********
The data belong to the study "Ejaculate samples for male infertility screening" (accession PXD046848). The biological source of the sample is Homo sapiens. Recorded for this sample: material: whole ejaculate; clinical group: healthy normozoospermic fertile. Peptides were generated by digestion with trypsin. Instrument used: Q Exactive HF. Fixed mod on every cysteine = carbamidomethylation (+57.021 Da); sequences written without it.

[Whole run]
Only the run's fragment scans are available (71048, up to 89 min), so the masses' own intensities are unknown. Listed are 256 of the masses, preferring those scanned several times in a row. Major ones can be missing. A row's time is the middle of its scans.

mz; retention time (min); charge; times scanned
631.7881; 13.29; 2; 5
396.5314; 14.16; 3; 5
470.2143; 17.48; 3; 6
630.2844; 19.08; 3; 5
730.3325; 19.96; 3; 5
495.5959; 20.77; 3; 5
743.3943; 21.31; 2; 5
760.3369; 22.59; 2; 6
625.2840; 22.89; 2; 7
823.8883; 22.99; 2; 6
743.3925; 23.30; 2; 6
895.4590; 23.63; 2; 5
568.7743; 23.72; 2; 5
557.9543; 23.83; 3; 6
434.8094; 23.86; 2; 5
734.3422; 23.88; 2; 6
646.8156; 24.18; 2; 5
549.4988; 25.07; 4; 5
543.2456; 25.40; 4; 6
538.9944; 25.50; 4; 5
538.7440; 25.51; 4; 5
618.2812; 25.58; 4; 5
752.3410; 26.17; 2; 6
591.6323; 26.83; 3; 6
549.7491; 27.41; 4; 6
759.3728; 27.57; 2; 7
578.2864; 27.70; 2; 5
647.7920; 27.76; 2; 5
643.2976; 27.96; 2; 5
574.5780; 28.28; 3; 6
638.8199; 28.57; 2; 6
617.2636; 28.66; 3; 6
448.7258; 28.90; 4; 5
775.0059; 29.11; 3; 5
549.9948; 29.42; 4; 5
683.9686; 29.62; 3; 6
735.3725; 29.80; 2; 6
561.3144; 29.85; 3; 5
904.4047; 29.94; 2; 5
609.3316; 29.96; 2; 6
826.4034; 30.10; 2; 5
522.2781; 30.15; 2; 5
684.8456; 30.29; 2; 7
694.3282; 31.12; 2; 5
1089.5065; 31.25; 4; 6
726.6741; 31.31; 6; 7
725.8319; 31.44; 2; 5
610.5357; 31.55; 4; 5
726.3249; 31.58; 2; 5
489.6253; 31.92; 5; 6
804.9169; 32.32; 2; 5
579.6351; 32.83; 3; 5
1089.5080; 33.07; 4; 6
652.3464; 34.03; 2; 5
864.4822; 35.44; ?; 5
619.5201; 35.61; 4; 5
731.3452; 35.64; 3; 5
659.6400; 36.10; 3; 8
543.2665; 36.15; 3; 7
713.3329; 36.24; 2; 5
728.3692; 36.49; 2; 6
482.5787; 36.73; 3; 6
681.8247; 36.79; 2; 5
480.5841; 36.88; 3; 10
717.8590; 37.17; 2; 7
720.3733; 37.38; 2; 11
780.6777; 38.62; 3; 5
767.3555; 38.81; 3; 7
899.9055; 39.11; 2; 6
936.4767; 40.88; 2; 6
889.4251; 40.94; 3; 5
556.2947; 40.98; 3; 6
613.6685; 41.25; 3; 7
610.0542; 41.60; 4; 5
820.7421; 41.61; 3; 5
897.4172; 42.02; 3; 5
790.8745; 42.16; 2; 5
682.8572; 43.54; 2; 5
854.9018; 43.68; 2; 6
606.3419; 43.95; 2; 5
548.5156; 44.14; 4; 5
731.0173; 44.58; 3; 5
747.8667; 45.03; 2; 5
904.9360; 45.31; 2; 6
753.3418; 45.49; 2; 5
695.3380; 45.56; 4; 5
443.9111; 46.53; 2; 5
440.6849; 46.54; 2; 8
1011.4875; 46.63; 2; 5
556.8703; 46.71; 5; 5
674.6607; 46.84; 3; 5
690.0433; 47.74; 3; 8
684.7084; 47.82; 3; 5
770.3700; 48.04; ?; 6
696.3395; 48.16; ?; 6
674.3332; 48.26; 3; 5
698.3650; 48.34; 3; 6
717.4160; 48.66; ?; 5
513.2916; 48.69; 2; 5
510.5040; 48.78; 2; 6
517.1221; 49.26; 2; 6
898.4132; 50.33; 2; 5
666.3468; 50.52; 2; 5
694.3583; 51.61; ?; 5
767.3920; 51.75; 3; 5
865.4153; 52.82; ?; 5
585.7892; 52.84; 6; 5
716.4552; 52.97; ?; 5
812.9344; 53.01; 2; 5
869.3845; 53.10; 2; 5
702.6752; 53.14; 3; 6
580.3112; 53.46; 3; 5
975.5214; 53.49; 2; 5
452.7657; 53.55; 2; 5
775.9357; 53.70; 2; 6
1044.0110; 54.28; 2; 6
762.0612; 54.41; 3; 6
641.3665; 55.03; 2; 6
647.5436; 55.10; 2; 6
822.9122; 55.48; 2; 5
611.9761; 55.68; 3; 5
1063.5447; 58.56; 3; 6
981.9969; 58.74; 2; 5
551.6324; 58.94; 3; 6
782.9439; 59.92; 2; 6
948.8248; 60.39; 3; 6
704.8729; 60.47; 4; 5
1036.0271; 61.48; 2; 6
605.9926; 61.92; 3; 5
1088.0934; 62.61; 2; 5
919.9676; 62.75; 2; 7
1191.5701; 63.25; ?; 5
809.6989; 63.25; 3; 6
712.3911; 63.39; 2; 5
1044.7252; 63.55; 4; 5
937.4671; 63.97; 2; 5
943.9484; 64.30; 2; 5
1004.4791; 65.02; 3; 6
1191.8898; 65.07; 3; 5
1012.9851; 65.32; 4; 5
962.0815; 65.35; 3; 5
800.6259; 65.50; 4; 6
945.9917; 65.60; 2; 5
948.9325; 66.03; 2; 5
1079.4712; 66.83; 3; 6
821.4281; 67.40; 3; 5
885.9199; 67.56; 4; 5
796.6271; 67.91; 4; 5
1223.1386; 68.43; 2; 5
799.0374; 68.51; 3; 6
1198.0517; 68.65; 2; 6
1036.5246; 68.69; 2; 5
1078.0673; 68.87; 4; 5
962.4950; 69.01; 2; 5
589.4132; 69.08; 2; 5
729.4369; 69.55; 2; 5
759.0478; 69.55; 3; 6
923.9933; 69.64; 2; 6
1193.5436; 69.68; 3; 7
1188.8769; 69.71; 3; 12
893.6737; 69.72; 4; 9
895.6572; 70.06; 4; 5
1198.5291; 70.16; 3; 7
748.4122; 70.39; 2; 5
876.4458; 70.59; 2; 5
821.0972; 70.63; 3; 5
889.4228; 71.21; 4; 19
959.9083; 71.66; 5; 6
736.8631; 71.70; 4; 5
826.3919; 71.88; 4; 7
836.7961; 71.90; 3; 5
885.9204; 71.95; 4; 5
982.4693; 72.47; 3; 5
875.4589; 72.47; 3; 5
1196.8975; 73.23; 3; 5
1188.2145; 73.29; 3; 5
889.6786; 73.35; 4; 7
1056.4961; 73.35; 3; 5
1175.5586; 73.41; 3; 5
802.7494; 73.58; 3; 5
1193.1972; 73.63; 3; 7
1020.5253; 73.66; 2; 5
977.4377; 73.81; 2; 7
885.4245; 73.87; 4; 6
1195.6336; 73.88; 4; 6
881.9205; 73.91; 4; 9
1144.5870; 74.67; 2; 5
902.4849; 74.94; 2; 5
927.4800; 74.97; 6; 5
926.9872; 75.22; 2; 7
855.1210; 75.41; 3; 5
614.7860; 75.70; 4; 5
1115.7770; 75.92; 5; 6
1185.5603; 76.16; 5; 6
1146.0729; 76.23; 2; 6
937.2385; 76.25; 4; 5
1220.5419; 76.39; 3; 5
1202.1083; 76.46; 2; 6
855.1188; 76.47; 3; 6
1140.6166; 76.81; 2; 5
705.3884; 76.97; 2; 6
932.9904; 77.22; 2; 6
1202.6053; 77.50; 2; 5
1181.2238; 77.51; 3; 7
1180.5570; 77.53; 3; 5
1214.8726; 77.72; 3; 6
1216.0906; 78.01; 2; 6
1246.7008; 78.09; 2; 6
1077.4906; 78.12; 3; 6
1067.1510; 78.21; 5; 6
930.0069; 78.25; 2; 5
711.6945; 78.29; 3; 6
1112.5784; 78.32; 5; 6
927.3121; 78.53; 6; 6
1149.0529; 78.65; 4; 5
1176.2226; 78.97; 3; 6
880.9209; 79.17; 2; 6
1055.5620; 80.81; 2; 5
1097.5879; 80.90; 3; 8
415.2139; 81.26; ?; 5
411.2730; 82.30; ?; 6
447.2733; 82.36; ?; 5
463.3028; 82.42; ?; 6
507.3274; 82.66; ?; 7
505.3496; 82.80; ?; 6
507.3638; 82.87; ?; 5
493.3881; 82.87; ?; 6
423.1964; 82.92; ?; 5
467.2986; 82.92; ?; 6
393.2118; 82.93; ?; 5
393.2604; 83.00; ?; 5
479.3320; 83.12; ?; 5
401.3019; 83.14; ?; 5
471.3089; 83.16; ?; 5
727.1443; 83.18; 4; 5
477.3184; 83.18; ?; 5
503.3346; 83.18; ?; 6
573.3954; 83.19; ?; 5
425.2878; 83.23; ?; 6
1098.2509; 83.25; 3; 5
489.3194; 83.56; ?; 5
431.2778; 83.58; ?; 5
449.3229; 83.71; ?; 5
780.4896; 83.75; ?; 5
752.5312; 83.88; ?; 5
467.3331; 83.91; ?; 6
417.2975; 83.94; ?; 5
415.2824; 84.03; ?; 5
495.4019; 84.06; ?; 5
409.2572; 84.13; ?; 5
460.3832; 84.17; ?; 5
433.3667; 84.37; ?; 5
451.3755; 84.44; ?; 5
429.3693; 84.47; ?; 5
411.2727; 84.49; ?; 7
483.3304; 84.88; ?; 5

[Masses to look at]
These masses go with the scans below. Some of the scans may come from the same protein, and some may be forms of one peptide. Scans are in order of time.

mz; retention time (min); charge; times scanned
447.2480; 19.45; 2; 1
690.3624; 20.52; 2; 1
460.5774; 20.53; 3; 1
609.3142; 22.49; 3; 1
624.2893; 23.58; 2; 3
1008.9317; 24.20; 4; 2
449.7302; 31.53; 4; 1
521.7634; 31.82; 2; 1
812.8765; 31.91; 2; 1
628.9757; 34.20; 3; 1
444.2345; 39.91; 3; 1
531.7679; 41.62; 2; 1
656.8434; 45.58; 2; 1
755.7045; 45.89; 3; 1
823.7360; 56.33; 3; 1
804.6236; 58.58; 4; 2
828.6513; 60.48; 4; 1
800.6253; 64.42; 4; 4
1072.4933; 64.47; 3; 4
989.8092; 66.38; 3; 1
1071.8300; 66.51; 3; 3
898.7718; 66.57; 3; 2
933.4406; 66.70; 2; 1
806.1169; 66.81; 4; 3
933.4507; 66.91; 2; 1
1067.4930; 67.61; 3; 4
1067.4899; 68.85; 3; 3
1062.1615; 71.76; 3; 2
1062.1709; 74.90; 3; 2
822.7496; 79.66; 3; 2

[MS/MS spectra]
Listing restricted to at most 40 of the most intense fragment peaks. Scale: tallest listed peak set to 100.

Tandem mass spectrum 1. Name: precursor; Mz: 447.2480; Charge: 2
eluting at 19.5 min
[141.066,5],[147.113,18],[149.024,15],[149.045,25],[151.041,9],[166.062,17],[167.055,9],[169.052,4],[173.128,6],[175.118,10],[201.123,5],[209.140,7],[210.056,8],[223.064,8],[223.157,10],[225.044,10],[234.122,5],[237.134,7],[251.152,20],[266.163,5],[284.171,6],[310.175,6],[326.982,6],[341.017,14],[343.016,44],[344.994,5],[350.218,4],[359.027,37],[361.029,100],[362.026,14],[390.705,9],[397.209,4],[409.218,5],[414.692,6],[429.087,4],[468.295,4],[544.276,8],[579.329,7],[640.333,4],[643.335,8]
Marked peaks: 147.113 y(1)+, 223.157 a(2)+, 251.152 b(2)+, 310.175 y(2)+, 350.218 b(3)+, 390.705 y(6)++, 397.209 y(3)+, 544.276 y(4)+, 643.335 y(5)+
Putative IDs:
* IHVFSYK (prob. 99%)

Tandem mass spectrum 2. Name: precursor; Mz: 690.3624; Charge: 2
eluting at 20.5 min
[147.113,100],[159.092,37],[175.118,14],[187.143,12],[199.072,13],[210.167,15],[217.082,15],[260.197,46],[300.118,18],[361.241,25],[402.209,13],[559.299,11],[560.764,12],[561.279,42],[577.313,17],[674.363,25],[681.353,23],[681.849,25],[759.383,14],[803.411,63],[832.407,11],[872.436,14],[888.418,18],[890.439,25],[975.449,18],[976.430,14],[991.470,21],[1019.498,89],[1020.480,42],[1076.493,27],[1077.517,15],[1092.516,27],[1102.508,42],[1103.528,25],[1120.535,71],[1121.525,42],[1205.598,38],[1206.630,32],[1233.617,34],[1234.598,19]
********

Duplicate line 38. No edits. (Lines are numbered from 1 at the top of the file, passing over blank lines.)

775.0059; 29.11; 3; 5